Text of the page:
Byron, Russia, and Don Juan
Russia posed a problem for Byron when writing Don Juan, for although he’d never been to Russia, the geographical, historical, and sexual themes of his comic epic dictated that his hero should go there. As a result of his study of Scott’s Waverley Novels, he was determined that no episode should pass without a firm backing either in his own experience, or in authentic prose sources.
There were a number of reasons why Juan should visit Russia. Firstly, he was enslaved in Constantinople, and had to escape – Russia was the nearest stopping-off point on his anti-clockwise trip around Europe. Secondly, Byron knew that no epic in the tradition in which he wrote – that of Pulci, Ariosto and Tasso – was complete without a Christian army besieging a Moslem city, and Suvorov’s siege of Ismail fitted into his poem’s time-scheme.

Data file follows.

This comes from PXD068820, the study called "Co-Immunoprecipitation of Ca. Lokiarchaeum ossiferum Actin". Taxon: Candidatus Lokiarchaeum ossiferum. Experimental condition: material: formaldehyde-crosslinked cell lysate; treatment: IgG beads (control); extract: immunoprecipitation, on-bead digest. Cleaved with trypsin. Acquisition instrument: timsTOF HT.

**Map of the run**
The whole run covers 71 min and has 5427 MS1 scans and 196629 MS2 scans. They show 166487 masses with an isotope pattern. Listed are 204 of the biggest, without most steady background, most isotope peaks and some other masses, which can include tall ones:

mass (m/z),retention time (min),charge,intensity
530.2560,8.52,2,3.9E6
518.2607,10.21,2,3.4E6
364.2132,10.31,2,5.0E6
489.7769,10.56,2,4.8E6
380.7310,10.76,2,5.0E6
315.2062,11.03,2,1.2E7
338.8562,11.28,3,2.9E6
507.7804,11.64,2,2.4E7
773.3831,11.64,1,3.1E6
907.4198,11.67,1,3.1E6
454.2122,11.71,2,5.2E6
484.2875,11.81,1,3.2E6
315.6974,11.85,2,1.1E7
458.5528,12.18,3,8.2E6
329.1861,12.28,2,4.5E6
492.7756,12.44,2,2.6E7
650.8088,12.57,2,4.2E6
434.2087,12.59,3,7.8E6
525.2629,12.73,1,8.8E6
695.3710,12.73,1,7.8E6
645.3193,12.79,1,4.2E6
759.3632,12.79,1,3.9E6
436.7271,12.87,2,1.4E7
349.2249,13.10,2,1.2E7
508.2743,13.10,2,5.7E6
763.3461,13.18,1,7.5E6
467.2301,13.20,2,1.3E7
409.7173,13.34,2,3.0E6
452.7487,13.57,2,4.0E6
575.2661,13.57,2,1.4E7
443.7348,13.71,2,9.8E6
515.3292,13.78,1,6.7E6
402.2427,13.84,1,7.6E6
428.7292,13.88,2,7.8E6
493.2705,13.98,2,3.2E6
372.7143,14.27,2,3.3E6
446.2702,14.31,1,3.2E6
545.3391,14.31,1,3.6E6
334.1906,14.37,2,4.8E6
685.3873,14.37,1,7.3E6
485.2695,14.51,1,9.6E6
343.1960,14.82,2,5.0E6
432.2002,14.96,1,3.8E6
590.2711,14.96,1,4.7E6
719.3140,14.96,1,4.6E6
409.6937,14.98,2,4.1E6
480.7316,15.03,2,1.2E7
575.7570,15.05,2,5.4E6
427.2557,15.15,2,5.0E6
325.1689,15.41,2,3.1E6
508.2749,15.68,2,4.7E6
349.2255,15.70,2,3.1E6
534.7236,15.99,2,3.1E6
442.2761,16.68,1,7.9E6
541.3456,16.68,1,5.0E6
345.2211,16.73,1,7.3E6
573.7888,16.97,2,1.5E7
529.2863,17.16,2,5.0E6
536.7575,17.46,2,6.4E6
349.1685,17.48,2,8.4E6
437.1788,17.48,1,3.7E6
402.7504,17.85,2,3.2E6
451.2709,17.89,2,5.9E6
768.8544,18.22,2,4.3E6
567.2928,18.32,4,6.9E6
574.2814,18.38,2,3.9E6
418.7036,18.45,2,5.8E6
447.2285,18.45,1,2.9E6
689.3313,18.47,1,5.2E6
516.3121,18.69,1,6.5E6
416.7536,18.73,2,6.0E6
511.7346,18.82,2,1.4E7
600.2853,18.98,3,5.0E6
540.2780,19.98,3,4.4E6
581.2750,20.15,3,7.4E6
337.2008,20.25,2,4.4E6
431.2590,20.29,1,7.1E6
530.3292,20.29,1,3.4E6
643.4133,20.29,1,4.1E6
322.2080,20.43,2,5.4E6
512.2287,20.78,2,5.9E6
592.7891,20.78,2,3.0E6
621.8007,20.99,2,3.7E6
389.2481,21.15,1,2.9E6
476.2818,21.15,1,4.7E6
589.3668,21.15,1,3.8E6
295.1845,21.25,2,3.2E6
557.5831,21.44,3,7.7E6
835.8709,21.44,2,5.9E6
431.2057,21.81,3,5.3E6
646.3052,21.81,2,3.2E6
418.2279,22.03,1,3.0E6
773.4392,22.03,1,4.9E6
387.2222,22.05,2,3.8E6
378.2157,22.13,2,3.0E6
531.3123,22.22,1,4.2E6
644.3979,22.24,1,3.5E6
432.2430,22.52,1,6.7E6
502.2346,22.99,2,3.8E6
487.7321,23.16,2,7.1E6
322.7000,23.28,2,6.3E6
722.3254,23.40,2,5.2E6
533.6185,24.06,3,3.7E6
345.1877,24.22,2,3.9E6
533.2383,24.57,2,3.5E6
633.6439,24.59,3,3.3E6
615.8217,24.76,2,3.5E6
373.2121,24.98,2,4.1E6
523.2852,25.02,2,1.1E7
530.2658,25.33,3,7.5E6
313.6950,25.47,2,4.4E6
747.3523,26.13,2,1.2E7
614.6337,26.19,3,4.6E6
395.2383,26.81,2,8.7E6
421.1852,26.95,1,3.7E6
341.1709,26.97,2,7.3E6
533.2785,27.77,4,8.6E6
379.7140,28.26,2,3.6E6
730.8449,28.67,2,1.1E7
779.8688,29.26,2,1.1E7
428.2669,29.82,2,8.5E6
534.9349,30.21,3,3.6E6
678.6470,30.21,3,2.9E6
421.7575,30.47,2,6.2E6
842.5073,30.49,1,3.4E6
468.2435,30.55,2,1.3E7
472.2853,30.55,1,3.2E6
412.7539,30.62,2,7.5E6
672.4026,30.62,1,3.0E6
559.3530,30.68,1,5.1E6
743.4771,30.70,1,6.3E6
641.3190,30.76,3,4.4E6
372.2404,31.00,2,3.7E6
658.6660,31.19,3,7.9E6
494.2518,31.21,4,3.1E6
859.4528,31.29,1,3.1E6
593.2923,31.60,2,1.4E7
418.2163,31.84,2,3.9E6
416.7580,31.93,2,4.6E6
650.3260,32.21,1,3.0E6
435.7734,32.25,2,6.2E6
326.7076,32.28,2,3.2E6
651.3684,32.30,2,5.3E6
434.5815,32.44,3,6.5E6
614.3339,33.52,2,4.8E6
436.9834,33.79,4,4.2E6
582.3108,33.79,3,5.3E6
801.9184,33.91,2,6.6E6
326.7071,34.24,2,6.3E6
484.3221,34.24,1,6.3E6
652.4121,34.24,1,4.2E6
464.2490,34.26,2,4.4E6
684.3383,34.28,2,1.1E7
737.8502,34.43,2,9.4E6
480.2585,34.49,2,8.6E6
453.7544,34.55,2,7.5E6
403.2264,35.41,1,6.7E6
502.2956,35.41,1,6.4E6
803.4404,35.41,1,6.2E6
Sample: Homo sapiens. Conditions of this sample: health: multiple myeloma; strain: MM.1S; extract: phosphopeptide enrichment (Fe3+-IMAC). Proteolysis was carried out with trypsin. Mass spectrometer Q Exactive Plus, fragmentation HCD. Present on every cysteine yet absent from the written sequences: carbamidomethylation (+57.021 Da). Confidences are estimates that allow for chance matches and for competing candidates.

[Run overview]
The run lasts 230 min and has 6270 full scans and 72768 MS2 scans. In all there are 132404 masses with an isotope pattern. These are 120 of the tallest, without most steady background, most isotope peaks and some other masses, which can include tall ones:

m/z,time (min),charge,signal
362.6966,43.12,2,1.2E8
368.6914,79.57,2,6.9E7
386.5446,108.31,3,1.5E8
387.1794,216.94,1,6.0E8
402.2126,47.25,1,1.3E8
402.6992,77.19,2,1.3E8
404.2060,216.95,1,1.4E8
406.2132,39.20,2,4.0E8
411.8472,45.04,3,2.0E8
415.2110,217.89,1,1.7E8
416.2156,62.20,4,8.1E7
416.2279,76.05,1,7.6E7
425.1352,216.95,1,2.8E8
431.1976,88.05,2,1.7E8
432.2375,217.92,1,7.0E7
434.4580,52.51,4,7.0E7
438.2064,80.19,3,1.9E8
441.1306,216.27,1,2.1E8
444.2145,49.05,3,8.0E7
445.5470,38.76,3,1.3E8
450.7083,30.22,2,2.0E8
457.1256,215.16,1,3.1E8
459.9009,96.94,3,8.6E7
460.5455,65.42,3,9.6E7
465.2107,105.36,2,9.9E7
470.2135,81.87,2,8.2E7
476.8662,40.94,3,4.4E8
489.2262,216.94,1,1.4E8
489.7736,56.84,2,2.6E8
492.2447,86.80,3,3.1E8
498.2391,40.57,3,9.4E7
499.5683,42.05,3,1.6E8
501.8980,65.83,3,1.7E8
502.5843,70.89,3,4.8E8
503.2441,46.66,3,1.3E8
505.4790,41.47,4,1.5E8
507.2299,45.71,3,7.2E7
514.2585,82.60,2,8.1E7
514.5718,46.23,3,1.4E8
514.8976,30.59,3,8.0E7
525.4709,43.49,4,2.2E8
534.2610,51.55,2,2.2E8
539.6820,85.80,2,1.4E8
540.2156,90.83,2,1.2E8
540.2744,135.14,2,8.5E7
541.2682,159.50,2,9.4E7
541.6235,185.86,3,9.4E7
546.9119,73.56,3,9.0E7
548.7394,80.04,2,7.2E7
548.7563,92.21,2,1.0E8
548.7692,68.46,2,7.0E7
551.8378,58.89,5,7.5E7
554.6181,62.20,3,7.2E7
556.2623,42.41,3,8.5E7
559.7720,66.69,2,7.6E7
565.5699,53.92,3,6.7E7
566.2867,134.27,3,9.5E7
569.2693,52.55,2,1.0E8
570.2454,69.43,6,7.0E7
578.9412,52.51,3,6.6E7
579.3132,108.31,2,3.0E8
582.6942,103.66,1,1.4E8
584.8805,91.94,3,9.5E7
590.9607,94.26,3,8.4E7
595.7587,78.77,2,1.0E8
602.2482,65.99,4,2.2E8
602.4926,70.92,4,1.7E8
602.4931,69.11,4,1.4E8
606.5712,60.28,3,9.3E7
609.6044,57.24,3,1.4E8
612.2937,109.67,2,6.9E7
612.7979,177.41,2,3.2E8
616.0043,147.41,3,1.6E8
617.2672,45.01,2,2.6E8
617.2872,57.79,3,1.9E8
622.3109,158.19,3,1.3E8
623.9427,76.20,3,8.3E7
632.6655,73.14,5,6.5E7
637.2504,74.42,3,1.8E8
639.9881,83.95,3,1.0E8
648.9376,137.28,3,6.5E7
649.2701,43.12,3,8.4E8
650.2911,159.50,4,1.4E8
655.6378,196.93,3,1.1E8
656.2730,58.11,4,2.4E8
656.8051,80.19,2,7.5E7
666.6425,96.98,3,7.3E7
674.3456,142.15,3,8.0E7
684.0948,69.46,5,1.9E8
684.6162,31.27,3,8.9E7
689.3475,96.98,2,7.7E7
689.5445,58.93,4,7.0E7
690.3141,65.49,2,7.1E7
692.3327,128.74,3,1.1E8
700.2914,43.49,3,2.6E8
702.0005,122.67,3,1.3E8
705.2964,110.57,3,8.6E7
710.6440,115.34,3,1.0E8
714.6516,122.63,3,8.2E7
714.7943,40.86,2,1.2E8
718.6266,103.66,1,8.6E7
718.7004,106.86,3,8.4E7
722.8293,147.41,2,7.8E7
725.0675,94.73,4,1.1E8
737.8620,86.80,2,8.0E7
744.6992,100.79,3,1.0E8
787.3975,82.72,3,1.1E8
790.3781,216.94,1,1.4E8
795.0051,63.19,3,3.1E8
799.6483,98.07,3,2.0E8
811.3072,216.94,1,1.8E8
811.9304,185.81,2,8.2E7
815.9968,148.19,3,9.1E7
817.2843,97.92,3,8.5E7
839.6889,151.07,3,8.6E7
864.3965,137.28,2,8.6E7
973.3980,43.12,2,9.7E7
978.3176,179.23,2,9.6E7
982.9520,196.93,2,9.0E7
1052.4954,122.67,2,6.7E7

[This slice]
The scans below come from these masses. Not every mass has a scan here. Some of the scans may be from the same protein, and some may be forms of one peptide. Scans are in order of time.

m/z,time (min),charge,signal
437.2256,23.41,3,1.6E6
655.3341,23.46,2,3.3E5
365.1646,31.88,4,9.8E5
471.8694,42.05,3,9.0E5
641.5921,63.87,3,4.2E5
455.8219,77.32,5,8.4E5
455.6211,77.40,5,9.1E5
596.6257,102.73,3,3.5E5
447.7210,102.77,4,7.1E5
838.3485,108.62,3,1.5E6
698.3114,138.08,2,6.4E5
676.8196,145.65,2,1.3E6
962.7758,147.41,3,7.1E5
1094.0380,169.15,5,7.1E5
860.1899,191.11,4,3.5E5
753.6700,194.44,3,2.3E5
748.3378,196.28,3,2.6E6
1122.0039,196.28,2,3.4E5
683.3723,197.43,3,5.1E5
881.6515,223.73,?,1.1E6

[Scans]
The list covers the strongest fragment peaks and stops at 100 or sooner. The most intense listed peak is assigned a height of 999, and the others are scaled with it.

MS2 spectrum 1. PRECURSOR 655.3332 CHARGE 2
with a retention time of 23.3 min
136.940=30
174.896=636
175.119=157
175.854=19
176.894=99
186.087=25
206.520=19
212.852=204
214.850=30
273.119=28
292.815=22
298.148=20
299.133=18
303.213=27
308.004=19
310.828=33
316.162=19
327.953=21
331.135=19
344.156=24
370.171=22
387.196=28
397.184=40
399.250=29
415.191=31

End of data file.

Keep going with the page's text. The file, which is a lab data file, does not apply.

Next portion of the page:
But the third and most important reason was that the main theme of Don Juan is not – as in the Molina/Moliere/Mozart tradition – the male sexual appetite, but the female sexual appetite. Juan is throughout the passive victim of predatory women. And the most famous example in recent history of a woman with a large sexual appetite, and the power to satisfy it, was Catherine the Great. The hero of Byron’s favourite novel (Scott apart), that is, Thomas Hope’s Anastasius, had thought of going to Russia to try and become one Catherine’s toyboys: Byron was determined that his hero should succeed – and take the consequences.
This paper will chart Byron’s use of what sources he had to hand in making Juan’s Russian visit look authentic.
Paper given at the Fifth Fitzwilliam Colloquium in Russian Studies "British Perception and Reception of Russian Culture, 18th-20th Centuries", Cambridge, 2012. Full text published in A People Passing Rude: British Responses to Russian Culture, ed. By Anthony Cross. Open Book Publisher, 2012.